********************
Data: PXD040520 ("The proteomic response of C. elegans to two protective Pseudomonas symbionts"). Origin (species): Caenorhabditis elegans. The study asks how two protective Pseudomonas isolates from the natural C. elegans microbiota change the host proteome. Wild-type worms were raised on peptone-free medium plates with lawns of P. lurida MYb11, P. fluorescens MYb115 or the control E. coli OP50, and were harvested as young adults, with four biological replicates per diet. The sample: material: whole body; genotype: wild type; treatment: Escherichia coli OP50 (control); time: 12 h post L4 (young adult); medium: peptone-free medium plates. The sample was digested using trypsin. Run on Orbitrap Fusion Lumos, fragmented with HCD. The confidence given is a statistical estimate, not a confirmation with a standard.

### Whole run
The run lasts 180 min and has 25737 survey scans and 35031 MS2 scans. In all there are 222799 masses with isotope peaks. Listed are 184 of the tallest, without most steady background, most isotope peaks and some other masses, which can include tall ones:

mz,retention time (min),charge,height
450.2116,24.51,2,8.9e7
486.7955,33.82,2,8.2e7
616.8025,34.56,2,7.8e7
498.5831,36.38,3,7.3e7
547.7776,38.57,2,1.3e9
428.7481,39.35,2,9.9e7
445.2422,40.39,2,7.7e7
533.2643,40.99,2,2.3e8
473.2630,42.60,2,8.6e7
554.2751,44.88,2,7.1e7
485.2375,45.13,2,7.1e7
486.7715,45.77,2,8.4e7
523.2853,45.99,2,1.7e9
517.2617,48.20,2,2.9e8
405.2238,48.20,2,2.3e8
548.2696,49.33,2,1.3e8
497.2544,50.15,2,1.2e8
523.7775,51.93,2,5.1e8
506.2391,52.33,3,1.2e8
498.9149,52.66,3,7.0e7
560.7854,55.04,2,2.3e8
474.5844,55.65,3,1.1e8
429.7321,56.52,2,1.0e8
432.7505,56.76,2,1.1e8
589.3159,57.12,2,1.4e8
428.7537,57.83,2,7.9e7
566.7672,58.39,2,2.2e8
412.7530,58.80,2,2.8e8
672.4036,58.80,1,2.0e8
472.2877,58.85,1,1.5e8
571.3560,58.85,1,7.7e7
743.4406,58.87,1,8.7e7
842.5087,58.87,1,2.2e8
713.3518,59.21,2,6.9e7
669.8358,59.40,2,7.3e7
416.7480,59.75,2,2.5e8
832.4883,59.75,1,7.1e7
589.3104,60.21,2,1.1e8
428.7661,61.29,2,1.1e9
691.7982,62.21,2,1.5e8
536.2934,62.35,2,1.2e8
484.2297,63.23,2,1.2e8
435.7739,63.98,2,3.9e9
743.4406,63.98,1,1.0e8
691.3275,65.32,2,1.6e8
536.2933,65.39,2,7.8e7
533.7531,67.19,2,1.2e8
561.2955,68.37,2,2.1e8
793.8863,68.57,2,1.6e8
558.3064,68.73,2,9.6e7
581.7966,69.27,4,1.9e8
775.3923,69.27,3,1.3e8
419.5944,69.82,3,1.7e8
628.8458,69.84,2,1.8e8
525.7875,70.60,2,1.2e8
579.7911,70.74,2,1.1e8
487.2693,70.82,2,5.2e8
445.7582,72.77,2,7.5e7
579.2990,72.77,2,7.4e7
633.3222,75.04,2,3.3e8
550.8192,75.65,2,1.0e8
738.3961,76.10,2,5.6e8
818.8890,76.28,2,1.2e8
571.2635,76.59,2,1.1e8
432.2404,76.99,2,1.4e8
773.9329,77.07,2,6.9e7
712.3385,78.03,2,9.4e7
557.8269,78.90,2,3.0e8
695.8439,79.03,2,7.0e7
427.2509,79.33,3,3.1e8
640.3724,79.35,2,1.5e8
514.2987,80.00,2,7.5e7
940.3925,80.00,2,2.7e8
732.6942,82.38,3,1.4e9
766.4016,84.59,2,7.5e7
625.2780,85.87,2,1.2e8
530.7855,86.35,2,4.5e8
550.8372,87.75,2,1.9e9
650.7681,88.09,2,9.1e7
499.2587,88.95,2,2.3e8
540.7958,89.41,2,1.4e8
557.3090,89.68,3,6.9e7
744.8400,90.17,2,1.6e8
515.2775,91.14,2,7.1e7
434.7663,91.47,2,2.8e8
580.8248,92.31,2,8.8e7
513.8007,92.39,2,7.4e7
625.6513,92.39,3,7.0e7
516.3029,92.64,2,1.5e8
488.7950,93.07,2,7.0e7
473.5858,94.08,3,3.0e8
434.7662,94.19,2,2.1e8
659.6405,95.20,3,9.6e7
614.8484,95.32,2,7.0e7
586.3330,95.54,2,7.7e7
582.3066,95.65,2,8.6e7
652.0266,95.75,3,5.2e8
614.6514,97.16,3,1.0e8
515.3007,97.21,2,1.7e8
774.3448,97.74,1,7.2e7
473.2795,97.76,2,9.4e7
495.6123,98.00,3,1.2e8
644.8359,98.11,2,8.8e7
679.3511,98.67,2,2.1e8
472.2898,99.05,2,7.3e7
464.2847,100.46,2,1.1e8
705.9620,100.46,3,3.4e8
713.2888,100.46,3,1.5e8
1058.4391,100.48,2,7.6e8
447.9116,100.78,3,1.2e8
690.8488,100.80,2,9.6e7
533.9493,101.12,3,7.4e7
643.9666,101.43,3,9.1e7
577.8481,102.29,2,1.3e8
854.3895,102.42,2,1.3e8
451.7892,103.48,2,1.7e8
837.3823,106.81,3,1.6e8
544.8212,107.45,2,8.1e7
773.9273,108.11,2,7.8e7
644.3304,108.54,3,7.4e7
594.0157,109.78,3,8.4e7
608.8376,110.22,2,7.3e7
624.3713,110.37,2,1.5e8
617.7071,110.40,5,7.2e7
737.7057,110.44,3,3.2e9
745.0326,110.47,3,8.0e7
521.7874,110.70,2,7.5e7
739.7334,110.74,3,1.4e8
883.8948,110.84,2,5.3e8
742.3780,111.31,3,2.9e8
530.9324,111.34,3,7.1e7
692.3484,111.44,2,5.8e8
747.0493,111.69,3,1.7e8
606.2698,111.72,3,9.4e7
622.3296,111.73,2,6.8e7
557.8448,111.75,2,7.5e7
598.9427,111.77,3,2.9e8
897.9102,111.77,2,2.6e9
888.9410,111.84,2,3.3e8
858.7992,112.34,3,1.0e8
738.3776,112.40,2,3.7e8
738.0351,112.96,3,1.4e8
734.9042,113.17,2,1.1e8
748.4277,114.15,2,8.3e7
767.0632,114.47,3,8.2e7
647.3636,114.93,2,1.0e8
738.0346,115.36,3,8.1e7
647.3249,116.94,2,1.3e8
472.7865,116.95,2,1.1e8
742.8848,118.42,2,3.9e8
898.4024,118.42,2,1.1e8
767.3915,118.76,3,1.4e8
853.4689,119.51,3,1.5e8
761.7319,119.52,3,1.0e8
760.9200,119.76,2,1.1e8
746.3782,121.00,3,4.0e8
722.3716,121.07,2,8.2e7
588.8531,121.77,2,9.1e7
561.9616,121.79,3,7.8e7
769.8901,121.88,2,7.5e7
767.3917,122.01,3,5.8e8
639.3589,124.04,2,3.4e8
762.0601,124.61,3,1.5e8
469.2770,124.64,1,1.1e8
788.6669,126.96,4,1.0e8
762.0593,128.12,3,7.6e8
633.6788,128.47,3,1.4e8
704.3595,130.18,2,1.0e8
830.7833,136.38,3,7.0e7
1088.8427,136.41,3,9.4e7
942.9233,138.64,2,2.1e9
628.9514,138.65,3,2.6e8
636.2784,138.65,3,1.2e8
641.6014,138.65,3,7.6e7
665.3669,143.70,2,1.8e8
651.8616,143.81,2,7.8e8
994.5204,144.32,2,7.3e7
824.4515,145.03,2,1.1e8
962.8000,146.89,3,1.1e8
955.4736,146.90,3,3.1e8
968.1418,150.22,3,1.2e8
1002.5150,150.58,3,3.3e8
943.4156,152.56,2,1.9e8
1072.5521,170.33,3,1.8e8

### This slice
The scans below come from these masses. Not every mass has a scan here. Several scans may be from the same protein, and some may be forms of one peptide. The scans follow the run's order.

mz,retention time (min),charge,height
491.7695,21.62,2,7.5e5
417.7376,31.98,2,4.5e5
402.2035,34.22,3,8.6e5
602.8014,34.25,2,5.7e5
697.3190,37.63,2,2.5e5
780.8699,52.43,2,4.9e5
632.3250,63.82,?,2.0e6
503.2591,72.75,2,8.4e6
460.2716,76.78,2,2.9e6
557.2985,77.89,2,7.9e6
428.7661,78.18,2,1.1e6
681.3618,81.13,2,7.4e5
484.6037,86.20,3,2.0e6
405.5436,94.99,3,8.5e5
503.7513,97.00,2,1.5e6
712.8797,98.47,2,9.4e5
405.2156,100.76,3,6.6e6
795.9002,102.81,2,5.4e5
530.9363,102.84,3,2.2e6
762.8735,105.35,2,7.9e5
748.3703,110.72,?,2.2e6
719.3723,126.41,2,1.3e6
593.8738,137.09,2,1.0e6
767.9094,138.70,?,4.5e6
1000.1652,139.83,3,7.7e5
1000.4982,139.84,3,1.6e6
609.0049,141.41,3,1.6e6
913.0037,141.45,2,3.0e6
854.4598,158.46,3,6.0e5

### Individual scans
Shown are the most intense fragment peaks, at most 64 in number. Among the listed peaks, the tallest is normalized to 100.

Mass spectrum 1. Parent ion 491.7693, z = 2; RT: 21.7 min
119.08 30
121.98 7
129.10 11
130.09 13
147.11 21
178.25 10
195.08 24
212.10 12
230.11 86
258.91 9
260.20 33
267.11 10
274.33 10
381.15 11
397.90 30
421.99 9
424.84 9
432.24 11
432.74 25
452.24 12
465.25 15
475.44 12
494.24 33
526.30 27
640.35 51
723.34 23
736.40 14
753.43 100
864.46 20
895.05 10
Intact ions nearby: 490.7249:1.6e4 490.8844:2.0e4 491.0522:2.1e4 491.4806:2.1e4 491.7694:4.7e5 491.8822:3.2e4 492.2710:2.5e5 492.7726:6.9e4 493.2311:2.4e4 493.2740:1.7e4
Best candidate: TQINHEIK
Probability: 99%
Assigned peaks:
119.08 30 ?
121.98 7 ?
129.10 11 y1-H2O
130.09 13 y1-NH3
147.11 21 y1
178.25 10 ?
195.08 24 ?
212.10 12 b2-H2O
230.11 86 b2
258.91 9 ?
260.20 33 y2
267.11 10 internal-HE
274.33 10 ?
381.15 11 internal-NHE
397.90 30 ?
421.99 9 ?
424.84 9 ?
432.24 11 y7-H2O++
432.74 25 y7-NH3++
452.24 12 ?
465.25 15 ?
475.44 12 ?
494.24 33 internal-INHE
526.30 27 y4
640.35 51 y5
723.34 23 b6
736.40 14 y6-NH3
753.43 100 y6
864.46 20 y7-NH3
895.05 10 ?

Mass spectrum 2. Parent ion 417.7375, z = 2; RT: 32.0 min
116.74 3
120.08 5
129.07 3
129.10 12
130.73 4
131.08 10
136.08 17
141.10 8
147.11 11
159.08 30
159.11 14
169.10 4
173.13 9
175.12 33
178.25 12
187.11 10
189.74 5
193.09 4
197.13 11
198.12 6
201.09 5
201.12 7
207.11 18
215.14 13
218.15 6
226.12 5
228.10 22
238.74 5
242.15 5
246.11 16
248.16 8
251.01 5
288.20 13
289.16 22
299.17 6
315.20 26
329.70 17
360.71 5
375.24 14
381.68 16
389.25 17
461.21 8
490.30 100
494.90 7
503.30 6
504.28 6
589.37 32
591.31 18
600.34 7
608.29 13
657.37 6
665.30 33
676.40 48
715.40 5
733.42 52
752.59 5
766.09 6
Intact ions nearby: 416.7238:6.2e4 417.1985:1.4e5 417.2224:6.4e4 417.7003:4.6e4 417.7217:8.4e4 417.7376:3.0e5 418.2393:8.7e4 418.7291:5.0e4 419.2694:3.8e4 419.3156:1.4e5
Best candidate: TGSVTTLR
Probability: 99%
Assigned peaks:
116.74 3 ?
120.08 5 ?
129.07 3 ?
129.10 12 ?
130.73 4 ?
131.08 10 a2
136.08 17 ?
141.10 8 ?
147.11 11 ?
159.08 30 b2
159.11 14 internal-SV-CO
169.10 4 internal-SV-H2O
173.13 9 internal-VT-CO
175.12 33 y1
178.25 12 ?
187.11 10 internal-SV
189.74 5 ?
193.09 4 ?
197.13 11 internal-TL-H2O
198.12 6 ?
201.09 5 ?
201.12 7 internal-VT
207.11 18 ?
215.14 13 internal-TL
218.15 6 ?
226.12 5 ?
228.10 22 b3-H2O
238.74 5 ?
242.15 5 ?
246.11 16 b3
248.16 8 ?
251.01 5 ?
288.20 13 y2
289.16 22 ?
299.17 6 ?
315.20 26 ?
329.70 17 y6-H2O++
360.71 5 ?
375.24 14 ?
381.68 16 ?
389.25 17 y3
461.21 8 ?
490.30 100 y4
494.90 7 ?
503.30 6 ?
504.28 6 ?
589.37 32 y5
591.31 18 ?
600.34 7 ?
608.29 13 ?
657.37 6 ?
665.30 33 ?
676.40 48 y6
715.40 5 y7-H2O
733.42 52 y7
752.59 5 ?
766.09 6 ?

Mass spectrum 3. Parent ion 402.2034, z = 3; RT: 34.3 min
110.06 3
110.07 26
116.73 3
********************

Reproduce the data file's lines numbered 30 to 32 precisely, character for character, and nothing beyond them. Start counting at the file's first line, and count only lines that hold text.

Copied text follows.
428.7537,57.83,2,7.9e7
566.7672,58.39,2,2.2e8
412.7530,58.80,2,2.8e8